Arkansas Business' 25 Cases of Mystery & Mayhem (25th Anniversary)

by Arkansas Business Staff  on Monday, Mar. 23, 2009 12:00 am  

Then as now, the U.S. Attorney's Office was a tenant in the building, now known as Metropolitan Tower.

But other Arkansas connections to the horrific murder of 168 people are less well known and far more mysterious.

The bombing happened on the second anniversary of the fire that ended an FBI siege on a cultist compound near Waco, Texas, and prosecutors said McVeigh and his co-conspirators set out to retaliate for the government's handling of that incident. But the bombing also happened a few hours before the state of Arkansas executed Richard Wayne Snell, a member of a radical white supremacist group known as the CSA – the Covenant, the Sword & the Arm of the Lord.

Snell was arrested in 1984 and subsequently convicted of the murders of a Texarkana pawn shop owner and an Arkansas State Trooper. The next year, some 300 federal agents laid siege to the CSA compound in Marion County; the 10th anniversary of that siege was the day after the Oklahoma City bombing.

Whether McVeigh also hoped to avenge that government action or Snell's scheduled execution is a matter of speculation. But there's also this twist: In 1983, 12 years before McVeigh succeeded, Snell had been involved in an aborted plot to blow up the Murrah building.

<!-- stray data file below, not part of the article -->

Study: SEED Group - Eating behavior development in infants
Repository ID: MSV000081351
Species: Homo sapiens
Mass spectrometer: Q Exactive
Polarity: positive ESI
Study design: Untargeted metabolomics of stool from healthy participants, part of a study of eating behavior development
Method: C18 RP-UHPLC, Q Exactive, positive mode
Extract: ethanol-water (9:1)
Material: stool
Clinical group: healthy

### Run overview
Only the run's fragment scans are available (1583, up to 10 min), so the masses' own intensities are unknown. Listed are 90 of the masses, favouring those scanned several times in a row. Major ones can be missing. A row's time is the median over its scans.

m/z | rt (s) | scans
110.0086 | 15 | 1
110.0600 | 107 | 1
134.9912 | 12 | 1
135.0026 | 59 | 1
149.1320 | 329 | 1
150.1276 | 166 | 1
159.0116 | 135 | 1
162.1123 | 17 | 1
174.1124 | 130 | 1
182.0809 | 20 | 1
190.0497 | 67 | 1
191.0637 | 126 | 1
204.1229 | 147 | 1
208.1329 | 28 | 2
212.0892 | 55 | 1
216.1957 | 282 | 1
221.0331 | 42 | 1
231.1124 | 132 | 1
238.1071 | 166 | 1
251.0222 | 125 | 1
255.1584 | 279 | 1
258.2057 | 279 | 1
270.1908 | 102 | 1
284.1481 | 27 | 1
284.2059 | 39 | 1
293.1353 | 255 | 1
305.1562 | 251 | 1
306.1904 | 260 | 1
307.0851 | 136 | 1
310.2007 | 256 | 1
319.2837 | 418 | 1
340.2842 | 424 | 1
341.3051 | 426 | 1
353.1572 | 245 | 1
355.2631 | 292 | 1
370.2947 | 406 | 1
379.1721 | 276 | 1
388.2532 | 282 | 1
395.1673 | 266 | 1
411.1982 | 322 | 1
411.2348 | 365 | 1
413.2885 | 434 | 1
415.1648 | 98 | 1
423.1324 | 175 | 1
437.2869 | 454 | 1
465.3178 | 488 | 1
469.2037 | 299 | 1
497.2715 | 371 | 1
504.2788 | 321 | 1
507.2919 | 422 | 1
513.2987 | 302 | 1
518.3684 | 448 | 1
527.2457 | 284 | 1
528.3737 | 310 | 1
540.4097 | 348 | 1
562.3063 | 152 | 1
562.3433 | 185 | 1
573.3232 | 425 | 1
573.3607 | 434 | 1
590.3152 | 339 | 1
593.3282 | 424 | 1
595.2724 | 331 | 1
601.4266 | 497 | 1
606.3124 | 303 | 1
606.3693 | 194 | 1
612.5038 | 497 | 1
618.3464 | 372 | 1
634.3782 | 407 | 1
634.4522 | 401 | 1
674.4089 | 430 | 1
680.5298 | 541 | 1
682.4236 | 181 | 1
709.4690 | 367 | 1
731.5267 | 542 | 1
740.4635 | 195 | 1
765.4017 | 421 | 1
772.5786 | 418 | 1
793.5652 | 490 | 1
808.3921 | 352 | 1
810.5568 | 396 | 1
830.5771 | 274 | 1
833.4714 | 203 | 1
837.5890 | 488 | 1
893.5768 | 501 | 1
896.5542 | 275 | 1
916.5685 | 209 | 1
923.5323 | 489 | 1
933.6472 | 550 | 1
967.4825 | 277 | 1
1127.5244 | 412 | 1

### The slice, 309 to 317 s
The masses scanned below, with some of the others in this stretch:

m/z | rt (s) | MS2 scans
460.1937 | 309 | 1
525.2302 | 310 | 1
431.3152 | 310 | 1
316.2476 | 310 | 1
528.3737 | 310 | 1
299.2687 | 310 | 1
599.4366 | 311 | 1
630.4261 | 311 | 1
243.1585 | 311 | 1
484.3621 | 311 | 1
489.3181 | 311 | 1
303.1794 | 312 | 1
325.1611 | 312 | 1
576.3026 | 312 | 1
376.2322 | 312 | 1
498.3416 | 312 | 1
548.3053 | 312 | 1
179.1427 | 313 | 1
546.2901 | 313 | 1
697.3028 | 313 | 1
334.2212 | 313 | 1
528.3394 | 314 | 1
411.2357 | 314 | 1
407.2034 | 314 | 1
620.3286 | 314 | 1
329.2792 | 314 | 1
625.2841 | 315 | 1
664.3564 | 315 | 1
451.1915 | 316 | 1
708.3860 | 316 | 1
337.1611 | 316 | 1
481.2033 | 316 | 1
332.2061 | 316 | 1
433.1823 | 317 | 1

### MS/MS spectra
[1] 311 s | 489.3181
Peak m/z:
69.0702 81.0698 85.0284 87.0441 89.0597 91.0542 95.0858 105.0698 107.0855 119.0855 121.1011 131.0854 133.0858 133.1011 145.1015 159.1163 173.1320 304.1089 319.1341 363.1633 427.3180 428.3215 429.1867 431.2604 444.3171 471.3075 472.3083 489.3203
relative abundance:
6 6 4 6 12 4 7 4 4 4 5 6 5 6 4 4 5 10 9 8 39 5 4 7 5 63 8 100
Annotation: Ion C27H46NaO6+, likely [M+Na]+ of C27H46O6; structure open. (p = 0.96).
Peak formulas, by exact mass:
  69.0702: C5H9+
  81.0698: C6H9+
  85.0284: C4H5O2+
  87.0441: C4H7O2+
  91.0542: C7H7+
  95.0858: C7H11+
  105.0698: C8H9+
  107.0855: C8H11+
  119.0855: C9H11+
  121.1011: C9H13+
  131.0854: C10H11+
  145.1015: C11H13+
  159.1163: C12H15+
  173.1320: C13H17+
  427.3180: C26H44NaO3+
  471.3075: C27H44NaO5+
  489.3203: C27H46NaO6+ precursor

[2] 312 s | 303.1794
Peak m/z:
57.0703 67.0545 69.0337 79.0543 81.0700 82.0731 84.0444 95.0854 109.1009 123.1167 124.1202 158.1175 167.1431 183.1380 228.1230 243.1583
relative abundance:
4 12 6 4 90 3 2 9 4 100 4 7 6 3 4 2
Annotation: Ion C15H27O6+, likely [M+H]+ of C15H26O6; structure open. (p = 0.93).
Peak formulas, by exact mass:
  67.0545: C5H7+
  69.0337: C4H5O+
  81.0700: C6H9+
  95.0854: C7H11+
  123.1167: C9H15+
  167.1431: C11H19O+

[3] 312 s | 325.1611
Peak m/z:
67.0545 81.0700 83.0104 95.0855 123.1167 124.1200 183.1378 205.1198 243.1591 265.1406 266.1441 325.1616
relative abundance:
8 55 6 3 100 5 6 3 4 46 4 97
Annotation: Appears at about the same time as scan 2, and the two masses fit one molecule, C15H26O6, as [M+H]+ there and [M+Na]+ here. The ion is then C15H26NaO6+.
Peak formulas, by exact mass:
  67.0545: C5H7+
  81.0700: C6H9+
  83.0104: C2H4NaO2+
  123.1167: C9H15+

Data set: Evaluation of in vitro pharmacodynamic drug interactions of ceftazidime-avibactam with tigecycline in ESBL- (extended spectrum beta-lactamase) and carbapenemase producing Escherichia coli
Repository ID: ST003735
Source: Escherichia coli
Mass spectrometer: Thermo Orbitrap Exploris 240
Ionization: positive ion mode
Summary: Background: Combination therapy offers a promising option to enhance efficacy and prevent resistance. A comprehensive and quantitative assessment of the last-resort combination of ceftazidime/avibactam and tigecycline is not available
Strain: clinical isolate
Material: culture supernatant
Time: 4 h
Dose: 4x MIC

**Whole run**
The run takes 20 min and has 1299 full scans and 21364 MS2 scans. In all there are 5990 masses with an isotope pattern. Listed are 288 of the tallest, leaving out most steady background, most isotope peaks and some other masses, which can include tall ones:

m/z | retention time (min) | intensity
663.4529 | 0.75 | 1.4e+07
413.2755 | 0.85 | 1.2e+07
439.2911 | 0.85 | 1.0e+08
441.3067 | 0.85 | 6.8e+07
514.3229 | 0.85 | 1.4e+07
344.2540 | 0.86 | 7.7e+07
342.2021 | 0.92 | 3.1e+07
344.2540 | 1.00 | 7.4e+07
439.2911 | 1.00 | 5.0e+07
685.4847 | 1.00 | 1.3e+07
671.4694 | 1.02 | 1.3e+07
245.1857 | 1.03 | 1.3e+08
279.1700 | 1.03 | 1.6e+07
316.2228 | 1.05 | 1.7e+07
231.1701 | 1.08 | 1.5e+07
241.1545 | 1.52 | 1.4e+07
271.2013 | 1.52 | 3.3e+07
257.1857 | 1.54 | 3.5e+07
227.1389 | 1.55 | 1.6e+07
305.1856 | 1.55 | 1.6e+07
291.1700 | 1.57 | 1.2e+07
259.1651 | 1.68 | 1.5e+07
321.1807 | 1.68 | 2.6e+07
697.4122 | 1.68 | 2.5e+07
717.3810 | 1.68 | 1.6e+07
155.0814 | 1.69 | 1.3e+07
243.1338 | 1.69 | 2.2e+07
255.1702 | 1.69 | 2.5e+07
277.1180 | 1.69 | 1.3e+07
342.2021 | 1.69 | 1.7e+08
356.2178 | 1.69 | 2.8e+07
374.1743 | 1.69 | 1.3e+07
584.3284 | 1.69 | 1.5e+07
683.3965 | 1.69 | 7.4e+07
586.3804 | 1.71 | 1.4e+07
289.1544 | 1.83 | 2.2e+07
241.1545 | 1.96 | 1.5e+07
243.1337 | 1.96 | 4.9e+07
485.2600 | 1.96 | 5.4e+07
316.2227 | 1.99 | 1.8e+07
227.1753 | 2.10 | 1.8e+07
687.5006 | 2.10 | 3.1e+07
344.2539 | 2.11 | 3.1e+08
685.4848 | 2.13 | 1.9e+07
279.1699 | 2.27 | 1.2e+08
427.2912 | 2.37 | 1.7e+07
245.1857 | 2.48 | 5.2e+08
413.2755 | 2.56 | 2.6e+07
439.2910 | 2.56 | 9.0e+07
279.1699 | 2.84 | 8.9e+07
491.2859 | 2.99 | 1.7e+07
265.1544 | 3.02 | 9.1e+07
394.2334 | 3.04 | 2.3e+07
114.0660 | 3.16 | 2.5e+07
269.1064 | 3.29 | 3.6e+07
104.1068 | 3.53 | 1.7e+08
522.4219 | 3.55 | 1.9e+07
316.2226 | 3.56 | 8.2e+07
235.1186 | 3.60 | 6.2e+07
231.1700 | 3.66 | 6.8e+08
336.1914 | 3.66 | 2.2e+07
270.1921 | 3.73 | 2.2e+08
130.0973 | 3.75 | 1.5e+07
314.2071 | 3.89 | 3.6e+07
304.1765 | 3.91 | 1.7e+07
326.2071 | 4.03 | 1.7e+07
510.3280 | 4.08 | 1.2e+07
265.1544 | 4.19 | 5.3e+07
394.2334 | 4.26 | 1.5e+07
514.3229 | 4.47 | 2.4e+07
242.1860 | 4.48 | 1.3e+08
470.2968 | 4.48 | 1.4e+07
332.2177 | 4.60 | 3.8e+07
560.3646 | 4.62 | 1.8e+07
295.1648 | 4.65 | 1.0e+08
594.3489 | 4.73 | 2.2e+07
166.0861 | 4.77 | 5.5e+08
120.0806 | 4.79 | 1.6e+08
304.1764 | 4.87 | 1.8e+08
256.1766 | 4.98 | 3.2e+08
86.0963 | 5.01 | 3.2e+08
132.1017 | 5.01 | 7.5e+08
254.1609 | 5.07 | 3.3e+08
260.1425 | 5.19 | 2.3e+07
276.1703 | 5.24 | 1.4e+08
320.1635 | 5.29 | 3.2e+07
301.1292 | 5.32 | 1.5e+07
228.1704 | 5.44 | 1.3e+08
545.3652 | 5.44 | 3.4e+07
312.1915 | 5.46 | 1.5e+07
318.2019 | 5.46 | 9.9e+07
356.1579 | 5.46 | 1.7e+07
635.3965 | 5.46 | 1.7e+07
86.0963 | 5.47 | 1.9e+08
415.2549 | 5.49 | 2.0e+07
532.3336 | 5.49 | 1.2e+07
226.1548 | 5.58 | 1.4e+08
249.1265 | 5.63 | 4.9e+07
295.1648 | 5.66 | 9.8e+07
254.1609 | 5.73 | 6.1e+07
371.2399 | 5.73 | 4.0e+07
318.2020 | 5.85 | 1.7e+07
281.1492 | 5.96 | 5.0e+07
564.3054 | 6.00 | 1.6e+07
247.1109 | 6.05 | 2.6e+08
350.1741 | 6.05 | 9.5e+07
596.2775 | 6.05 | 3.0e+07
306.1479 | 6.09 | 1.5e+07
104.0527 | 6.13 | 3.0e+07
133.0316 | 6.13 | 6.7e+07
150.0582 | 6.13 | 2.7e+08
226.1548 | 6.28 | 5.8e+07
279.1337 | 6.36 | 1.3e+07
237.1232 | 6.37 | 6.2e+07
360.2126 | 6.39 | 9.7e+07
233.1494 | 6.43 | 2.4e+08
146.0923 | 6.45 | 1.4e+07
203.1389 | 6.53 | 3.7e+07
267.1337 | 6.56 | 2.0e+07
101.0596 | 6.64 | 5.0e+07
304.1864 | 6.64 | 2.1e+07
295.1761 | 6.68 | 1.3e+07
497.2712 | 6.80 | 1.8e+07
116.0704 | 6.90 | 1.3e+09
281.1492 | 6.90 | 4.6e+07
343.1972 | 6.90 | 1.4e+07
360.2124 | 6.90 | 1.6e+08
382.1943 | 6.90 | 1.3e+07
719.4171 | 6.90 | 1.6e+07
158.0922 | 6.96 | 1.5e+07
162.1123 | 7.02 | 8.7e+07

There's also a little mystery left in the peripheral involvement of an ex-con from northwest Arkansas.

In 2004, Jim Bolt of Rogers was a witness in a preliminary hearing in the state murder trial of Terry Nichols, who was already serving a life sentence in federal prison for his role in helping McVeigh plan the Oklahoma City bombing.

Bolt was called to testify about one or more photographs that supposedly showed the Murrah building at the moment of explosion, evidence said to be in the possession of a business associate named John Culbertson.

According to the Tulsa World, Bolt testified that Culbertson told him that no such photographic evidence existed. Then Bolt testified that he believed there was a photo of the blast but that he had never seen it.

Bolt's testimony was cut short, however, when he began to complain of chest pain. He never returned to finish his testimony.

19. Herbert Jones Sr.
A Pulaski County jury concluded that it wasn't premeditated murder, and, ultimately, that's all that matters. Still, only two people knew exactly what happened in the locked office of car dealer Herbert Jones Sr. on the first day of June 1993, and one of them was dead.

This much is undisputed: Dan Stevens Baker, 47, had spent four years managing two apartment complexes owned by Jones, who was 72. One of the complexes, the Butler Apartments, had been shut down by the city of Little Rock less than two weeks earlier over multiple code violations. Baker – 6-foot-4, 260 pounds  and uncharacteristically unarmed – came to Jones' office about 3:45 in the afternoon to finalize a plan for Jones to hire a replacement apartment manager.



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